Prepare yourself for some dreadful news: according to LitHub, you only have a certain amount of time left to read. For example, the average American reads 12 novels each year. Assuming you’re above 25, that means you’ll only read about 700 books throughout your lifetime.
Do you sense the coil of mortality tightening around your neck? Great. If you’re not sure where to begin, don’t worry; we’ve got you covered. Before you die, read these 100 novels.
1984 by George Orwell
In the year 1984, Winston Smith faces a terrifying foe: an all-knowing government with a plan. This is the book that established dystopian fiction as a genre and made Big Brother a part of our everyday lexicon. Perhaps George Orwell’s most powerful book.
Adventures of Huckleberry Finn by Mark Twain
In 19th-century Louisiana, a little boy and a slave must navigate their way home using only the Mississippi River as a guide. This slim work by Mark Twain is widely recognized as The Great American Novel.
The Adventures of Sherlock Holmes by Arthur Conan Doyle
“A Scandal in Bohemia,” the first Sherlock Holmes short tale, was published in 1891 by Sir Arthur Conan Doyle. This anthology, which is both sharp and captivating, explains how Sherlock Holmes became a cultural phenomenon and the most renowned investigator of all time.
The Alchemist by Paulo Coelho
The Alchemist, written in under two weeks, has sold over two million copies worldwide, and the enchanting story of Santiago’s voyage to Egypt’s pyramids continues to amaze readers. A fantastic victory.
The Aleph and Other Stories by Jorge Luis Borges
In this celebrated collection of short stories, Jorge Luis Borges’ sharp observation and philosophical knowledge are on full show. The stories within are brilliant, haunting examples of worlds constructed by a master of magic realism, from “The Immortal” to “The House of Asterion.”
Animal Farm by George Orwell
When Old Major the boar dies on Manor Farm, two young pigs named Snowball and Napoleon rise to power, emulating the Russian Revolution of 1917 and the subsequent Stalinist Soviet Union. Animal Farm is a remarkable achievement, not just because Orwell demonstrated that a novel about pigs can be horrifying.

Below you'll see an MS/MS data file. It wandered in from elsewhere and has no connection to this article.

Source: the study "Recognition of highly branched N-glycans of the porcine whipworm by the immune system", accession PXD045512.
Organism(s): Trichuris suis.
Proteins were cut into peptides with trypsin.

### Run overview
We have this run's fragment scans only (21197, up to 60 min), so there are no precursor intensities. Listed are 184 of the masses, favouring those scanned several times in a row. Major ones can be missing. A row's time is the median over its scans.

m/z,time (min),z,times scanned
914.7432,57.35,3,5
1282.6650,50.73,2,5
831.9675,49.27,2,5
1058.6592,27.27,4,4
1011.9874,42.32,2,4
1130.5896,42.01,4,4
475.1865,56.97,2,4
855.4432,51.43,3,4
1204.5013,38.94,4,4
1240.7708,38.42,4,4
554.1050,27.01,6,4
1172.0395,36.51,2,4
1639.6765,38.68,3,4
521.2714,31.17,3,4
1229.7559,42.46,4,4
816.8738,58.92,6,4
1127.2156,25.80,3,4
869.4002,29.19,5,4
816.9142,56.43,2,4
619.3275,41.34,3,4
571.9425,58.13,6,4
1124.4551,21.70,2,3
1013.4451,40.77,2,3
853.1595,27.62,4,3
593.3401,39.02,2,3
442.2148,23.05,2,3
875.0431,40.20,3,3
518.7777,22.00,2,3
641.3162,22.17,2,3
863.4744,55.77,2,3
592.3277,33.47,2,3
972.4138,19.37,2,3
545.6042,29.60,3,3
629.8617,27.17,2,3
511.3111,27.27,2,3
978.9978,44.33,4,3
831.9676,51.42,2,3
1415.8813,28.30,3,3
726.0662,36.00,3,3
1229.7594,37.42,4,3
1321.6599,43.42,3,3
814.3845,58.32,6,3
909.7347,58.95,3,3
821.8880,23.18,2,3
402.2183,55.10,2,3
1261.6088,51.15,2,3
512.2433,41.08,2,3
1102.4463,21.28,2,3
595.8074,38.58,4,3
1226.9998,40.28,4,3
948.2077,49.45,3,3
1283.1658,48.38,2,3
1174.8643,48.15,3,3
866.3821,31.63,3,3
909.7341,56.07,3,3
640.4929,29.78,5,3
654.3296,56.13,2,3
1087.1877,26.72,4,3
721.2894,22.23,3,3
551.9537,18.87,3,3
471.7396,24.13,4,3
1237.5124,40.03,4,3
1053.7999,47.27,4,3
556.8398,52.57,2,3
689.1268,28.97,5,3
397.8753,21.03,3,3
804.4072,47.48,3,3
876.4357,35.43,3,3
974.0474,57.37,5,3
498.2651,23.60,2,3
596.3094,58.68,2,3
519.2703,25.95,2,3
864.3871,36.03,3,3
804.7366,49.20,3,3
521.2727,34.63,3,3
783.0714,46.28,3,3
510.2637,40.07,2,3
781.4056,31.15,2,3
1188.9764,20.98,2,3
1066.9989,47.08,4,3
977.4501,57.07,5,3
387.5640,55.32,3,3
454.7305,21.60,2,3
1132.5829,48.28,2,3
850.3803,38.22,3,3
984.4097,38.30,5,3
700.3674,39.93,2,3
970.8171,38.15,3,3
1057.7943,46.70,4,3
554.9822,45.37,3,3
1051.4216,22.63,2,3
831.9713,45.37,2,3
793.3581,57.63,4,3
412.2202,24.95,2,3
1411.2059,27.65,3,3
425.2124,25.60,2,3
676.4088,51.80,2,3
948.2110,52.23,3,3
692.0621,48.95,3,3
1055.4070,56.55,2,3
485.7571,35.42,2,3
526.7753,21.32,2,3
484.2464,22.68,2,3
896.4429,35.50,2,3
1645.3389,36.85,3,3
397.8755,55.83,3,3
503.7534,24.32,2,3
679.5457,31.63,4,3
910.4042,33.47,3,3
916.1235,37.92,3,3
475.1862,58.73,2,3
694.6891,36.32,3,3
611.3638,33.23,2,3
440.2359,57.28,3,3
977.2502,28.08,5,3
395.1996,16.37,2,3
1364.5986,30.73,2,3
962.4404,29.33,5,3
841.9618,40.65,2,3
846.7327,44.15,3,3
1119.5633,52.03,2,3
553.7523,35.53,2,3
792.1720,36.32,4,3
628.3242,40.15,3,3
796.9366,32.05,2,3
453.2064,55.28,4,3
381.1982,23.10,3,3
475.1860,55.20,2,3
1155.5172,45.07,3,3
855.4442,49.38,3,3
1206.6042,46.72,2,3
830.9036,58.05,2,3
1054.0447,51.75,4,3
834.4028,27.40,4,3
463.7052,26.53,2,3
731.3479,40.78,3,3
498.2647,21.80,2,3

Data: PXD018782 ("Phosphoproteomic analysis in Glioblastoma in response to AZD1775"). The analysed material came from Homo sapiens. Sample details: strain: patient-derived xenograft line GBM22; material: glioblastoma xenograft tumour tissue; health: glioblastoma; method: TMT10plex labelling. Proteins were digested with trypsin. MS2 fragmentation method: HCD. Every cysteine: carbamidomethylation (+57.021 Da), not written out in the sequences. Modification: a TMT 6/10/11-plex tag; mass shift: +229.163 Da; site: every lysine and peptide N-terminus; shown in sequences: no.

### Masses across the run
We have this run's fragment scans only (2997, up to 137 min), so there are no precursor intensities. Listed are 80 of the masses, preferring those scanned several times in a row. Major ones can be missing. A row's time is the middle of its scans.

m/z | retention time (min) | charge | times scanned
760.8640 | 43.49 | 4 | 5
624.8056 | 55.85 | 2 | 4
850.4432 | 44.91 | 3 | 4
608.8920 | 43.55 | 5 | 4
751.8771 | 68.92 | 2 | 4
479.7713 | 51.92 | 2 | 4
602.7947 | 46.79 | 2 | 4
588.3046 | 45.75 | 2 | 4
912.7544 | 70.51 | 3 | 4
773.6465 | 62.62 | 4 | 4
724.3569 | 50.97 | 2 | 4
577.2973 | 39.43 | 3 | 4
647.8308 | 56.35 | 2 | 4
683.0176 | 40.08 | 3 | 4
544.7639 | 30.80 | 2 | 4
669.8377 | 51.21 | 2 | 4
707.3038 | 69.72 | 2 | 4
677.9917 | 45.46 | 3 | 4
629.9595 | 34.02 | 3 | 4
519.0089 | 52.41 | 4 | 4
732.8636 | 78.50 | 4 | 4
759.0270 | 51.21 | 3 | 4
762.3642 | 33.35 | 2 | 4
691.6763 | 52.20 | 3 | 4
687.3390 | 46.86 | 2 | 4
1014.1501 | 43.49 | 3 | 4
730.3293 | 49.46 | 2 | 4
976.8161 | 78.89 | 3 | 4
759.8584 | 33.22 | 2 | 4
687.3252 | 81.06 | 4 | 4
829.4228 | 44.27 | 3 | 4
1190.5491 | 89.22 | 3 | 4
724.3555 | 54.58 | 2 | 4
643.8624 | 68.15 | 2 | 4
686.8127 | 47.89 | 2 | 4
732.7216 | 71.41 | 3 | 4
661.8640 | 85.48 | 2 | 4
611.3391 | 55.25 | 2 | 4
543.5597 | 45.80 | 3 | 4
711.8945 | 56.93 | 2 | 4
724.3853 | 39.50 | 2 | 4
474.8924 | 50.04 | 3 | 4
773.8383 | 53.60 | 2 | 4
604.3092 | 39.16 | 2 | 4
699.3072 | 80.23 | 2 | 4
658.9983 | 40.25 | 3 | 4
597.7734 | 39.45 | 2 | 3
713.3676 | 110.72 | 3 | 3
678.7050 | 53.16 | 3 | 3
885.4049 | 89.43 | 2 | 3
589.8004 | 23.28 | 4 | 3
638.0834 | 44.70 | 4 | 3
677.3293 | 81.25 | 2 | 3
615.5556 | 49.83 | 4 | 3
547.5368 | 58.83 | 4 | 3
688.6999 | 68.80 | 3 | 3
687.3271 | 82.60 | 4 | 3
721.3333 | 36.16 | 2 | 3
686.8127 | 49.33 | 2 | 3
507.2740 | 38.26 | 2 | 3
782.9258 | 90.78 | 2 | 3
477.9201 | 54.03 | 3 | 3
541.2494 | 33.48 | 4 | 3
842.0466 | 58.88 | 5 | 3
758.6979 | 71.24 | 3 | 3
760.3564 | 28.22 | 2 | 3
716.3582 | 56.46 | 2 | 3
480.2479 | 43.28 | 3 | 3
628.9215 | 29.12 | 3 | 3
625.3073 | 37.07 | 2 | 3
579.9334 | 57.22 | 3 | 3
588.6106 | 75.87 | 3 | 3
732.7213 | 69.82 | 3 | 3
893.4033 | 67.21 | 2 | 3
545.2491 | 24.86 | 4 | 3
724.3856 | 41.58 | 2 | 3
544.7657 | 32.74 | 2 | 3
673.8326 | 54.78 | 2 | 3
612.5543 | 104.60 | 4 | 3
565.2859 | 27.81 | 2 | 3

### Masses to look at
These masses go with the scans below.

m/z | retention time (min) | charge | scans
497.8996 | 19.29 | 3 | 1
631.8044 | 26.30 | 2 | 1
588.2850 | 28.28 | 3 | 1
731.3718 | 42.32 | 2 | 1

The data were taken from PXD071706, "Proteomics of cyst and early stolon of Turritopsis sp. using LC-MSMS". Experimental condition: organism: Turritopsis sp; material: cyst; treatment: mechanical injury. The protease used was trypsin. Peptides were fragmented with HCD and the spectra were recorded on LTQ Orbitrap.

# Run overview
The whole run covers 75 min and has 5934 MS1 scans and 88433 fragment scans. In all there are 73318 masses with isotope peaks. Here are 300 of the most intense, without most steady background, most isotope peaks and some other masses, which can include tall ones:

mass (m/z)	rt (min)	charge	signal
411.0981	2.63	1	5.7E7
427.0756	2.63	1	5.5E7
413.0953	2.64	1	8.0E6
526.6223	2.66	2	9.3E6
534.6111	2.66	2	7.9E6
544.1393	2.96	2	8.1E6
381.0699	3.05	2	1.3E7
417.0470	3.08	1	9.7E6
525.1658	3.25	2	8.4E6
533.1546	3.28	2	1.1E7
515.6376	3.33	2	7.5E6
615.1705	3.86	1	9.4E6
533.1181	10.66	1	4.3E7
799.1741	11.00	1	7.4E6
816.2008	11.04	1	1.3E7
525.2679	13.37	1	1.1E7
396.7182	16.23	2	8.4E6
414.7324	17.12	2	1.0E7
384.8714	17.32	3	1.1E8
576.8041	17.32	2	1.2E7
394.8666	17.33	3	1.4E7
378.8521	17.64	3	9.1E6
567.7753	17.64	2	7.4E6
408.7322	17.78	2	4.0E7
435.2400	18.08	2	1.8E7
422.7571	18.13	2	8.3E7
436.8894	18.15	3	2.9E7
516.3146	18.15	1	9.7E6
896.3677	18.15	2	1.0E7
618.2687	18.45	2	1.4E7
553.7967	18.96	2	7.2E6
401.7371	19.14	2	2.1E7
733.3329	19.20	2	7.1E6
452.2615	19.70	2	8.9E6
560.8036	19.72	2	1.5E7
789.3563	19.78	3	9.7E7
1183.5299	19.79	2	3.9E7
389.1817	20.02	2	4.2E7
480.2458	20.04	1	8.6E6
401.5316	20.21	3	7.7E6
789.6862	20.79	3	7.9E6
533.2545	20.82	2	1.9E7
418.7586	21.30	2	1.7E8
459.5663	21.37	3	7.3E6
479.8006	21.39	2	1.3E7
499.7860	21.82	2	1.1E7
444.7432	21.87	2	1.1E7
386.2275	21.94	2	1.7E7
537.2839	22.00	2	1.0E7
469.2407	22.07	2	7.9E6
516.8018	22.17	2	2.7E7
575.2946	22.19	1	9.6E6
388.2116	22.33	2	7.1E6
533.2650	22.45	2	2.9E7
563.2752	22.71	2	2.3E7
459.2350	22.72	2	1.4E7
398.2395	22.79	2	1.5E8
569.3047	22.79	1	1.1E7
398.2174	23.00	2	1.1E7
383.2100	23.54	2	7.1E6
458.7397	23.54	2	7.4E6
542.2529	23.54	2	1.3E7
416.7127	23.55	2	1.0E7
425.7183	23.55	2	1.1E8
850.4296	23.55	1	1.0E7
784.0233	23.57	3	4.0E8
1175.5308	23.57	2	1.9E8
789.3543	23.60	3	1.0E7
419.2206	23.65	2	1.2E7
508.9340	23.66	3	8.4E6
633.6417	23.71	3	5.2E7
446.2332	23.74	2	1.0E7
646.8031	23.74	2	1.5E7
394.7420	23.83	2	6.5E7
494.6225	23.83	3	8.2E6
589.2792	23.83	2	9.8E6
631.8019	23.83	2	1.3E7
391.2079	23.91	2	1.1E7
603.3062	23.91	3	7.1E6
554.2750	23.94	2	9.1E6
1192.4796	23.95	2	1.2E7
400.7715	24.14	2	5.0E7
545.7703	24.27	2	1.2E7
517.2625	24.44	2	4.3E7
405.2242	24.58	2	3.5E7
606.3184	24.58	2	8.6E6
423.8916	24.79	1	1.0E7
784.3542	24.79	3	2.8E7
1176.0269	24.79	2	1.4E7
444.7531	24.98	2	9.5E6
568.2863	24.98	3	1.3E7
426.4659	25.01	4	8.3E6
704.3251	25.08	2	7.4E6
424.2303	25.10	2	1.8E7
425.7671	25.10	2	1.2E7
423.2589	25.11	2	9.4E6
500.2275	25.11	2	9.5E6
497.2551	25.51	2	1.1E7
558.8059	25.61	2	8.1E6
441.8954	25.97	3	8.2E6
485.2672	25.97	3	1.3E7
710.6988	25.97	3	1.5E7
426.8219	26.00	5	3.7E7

Aesop’s Fables by Aesop
More than two millennia ago, an oral tradition passed down this collection of stories. Aesop’s stories are more than simply stories; they mirror every aspect of human nature.
Alice’s Adventures in Wonderland by Lewis Carroll
Alice is only seven years old when she observes a White Rabbit dashing past with a pocket watch. Alice’s experiences in a place that isn’t quite what it seems begin here. In 1865, Lewis Carroll released this novel, launching it down the rabbit hole and into the revered halls of children’s literature.
Anna Karenina by Leo Tolstoy
This is a fantastic treat for anyone who like long books in which to lose themselves. Over the course of 800 pages, this epic work covers the parallel stories of Anna Karenina and Konstantin Levin, while also dealing with social transformation, politics, theology, and philosophy in nineteenth-century Russia.
Anne of Green Gables by L.M. Montgomery
Reading Anne of the Green Gables is like falling in love with the characters, especially the protagonist, a feisty young girl with a castle-sized imagination. This cherished classic by L.M. Montgomery has it all: humor, grief, and heart, from coming-of-age arcs to the occasional drunken episode.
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As I Lay Dying by William Faulkner
“I set out purposefully to compose a tour-de-force,” William Faulkner said. I knew what the last word would be and almost where the last period would fall before I ever put pen to paper and wrote the first word.” This is the harrowing account of the Bundren family’s long and arduous journey to Mississippi to bury Addie, their wife and mother.